Not all claimants are satisfied by the final decision of the Employment Tribunal. Either party can appeal the ruling to the Employment Appeal Tribunal (EAT) however you have just 42 days to file an appeal after receiving the written decision.
The EAT does not hear all appeals; generally the Employment Appeal Tribunal does not hear appeals that are not based on a legal point. One exception is when a decision of the Employment Tribunal (ET) is made by a Certification Officer.
A “Point of Law” or legal point means the appeal is based in part or in whole on a question about an interpretation or misinterpretation of the relevant law. The EAT might regard a judgment of the ET as unsound if there is an indication that a statute was misinterpreted or the determination was so unreasonable that no rational ET should have come to that conclusion.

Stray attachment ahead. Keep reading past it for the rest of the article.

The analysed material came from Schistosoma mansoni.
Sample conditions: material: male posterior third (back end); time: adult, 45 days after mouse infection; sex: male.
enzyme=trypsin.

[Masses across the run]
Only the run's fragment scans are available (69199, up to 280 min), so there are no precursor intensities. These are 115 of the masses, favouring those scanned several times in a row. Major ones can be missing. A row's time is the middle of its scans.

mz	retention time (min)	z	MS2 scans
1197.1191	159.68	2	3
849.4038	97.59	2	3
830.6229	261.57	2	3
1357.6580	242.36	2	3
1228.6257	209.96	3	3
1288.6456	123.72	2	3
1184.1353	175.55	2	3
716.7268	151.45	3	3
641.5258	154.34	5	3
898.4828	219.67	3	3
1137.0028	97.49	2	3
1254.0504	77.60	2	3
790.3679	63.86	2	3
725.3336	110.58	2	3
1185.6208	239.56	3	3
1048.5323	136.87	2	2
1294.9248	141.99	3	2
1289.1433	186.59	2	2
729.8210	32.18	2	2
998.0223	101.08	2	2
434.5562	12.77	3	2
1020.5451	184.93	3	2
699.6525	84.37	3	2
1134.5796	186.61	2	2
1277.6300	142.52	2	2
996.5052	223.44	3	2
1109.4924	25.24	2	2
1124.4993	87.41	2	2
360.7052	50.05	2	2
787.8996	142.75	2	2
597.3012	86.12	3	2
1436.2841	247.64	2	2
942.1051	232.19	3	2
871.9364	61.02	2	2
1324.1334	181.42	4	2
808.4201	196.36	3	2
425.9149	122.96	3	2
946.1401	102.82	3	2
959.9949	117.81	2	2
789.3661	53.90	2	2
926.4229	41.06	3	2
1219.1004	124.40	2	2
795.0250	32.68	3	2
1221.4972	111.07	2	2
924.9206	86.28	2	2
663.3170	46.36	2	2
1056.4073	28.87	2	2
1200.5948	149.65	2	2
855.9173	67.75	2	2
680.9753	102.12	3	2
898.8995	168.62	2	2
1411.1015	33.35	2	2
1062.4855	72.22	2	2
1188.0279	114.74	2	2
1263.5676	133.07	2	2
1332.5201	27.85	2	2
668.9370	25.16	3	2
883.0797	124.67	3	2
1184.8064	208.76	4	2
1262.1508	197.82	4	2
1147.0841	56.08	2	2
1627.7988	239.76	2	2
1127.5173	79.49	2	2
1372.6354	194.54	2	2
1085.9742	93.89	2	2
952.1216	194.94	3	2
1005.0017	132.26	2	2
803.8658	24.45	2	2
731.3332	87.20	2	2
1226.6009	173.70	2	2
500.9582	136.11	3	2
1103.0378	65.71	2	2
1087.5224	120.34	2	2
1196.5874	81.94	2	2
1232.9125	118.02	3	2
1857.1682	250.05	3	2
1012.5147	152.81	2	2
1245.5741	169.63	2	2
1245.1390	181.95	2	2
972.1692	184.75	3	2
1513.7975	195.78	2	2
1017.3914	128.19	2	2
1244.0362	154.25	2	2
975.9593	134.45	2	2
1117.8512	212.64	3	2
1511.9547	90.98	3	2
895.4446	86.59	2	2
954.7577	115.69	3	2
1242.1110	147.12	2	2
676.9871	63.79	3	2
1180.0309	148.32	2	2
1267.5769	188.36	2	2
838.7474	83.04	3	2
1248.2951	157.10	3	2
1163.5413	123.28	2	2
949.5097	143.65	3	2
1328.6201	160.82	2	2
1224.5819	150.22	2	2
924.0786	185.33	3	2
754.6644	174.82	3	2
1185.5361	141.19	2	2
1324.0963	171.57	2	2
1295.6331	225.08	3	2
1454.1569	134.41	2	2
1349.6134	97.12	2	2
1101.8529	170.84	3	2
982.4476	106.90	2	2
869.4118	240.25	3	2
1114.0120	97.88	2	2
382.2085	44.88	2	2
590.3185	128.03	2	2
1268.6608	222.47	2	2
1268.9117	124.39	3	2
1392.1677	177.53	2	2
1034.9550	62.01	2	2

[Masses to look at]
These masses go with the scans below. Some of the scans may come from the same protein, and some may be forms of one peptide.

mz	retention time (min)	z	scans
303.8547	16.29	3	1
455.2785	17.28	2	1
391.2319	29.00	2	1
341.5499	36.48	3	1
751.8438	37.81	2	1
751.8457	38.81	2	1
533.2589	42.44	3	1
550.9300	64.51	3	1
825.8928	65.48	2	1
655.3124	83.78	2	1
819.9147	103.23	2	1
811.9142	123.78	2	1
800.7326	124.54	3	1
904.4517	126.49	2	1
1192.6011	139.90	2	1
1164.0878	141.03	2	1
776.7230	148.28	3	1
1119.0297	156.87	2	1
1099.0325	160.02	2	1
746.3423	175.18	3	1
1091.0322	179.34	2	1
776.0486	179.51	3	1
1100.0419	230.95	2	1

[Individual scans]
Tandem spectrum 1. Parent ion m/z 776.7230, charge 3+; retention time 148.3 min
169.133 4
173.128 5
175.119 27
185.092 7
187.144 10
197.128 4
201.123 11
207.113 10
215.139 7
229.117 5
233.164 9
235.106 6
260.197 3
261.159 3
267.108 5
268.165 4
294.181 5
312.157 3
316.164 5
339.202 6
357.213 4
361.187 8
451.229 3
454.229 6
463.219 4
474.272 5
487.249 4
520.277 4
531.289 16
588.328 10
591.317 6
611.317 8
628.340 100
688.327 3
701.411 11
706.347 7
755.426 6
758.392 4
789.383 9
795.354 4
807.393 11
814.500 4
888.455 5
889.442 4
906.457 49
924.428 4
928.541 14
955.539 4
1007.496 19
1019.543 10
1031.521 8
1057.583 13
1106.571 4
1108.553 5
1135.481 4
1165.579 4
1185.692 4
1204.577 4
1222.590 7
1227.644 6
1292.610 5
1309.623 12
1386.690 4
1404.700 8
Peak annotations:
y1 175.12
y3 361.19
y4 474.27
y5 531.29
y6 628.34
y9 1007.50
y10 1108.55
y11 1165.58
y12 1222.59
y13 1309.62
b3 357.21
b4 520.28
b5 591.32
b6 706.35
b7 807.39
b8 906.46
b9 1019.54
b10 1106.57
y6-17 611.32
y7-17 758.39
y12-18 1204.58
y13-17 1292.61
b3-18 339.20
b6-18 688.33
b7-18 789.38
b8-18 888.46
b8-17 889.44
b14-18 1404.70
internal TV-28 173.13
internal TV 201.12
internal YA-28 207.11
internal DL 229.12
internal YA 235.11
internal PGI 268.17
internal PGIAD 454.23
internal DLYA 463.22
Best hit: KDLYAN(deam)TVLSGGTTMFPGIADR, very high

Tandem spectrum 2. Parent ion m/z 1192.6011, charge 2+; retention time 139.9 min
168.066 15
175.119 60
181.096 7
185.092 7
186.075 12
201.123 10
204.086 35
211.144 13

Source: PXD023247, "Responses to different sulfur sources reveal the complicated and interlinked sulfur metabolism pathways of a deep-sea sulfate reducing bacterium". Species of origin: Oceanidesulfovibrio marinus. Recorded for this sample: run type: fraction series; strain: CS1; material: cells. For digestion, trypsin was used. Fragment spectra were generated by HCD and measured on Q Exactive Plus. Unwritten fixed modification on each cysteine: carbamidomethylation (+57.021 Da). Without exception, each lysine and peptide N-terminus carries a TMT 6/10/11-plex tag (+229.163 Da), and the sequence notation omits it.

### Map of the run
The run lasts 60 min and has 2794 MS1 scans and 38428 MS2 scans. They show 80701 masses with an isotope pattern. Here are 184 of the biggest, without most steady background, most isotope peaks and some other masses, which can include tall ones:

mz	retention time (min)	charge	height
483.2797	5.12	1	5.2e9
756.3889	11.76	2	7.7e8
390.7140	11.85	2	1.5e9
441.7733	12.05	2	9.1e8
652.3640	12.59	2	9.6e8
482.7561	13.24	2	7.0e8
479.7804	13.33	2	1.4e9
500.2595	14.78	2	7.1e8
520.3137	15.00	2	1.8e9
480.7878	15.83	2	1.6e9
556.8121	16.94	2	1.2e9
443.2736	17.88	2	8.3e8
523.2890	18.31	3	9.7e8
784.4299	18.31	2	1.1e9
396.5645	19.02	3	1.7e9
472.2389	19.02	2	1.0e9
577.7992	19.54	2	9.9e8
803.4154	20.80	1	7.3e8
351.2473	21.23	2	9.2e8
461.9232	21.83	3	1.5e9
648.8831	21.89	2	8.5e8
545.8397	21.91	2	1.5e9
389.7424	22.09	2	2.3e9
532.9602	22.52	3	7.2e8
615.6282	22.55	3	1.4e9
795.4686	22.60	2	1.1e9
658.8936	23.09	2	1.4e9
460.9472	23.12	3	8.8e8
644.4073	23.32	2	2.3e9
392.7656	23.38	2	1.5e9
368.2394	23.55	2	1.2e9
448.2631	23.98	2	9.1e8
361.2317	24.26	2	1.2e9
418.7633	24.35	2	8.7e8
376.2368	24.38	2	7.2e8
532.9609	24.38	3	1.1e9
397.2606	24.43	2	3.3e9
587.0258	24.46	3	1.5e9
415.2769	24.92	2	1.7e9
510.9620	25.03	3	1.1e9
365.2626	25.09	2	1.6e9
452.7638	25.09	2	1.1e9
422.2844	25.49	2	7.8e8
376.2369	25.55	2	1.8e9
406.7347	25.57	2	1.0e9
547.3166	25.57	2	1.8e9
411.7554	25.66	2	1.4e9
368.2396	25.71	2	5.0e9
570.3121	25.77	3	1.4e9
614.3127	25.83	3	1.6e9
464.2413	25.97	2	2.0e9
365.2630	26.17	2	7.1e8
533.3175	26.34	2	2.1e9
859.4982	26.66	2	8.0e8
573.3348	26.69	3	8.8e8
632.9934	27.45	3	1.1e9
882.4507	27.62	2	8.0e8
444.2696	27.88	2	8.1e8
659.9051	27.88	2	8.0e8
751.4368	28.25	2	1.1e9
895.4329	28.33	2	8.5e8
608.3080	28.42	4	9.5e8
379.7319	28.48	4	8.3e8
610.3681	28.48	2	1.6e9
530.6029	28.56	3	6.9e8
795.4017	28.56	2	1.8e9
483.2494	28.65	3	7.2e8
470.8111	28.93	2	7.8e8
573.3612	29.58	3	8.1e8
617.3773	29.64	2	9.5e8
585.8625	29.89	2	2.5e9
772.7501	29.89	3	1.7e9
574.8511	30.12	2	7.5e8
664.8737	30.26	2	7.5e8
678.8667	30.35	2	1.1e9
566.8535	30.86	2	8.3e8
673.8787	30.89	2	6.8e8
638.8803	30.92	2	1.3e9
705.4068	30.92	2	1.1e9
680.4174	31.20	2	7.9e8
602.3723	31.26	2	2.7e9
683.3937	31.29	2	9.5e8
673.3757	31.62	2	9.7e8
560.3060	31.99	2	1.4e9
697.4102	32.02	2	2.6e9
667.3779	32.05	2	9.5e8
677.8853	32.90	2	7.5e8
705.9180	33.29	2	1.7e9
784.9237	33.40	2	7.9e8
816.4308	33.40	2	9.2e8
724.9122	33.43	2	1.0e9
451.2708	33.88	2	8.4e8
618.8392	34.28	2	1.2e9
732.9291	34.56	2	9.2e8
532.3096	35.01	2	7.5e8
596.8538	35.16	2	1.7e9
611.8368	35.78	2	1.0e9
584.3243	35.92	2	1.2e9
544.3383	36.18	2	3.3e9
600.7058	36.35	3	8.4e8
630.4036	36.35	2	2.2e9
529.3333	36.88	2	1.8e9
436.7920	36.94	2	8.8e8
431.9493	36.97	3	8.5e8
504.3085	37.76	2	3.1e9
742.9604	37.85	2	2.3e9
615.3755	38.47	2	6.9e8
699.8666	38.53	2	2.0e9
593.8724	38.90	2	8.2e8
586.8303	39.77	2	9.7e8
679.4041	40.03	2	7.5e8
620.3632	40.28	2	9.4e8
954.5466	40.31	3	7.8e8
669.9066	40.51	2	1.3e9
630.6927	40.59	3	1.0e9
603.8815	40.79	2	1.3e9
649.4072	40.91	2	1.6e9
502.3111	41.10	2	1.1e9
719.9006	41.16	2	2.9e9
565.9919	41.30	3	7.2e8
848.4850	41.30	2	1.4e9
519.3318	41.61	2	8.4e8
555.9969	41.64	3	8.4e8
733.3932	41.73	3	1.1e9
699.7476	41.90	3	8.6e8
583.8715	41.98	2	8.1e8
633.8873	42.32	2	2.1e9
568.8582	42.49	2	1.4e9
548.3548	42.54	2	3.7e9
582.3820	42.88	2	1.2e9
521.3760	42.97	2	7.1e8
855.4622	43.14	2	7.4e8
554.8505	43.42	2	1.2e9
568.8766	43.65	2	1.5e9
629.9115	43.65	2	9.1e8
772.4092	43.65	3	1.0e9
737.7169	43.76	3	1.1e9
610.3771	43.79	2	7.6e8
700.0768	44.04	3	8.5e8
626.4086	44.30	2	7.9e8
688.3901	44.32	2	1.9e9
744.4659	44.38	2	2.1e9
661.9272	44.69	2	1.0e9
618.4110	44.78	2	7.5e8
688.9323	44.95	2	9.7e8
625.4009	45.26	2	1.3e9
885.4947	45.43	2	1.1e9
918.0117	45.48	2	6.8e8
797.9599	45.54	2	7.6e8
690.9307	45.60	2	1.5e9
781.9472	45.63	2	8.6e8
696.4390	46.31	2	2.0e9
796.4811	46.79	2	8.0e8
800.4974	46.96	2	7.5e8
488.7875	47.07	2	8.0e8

The admittance of evidence that was not heard in the initial ET will not be heard in the EAT, except in those rare cases when the evidence was not available for the ET to consider. Additionally any new evidence must be of such a nature that it would have made a strong compelling impact on the original ET case.
If the appellant wishes to introduce new evidence for consideration by the EAT then an affidavit must be sworn to by the claimant, confirming the circumstances. The other party has a right to review the affidavit and to make comment; therefore the affidavit must be complete, available and served ahead of any EAT hearing.
The EAT is composed of three people. One of the members is the judge. The two other members, normally laymen, have knowledge and/or experience related to industry or manufacturing. These lay members are jointly endorsed for appointment by the Secretary of State for Trade and Industry and the Lord Chancellor.
The Employment Appeal Tribunal is not the ultimate authority. In the event the claimant is still unhappy with the outcome of the appeal, they may be able to appeal further to the Court of Session or the Court of Appeal. The claimant may request permission to appeal further whilst still at Employment Appeal Tribunal hearing. Should the request be denied or should they choose not to make the request at that time, the appellant can apply directly to the Civil Appeals Office at the Royal Courts of Justice.
A general guideline is as follows: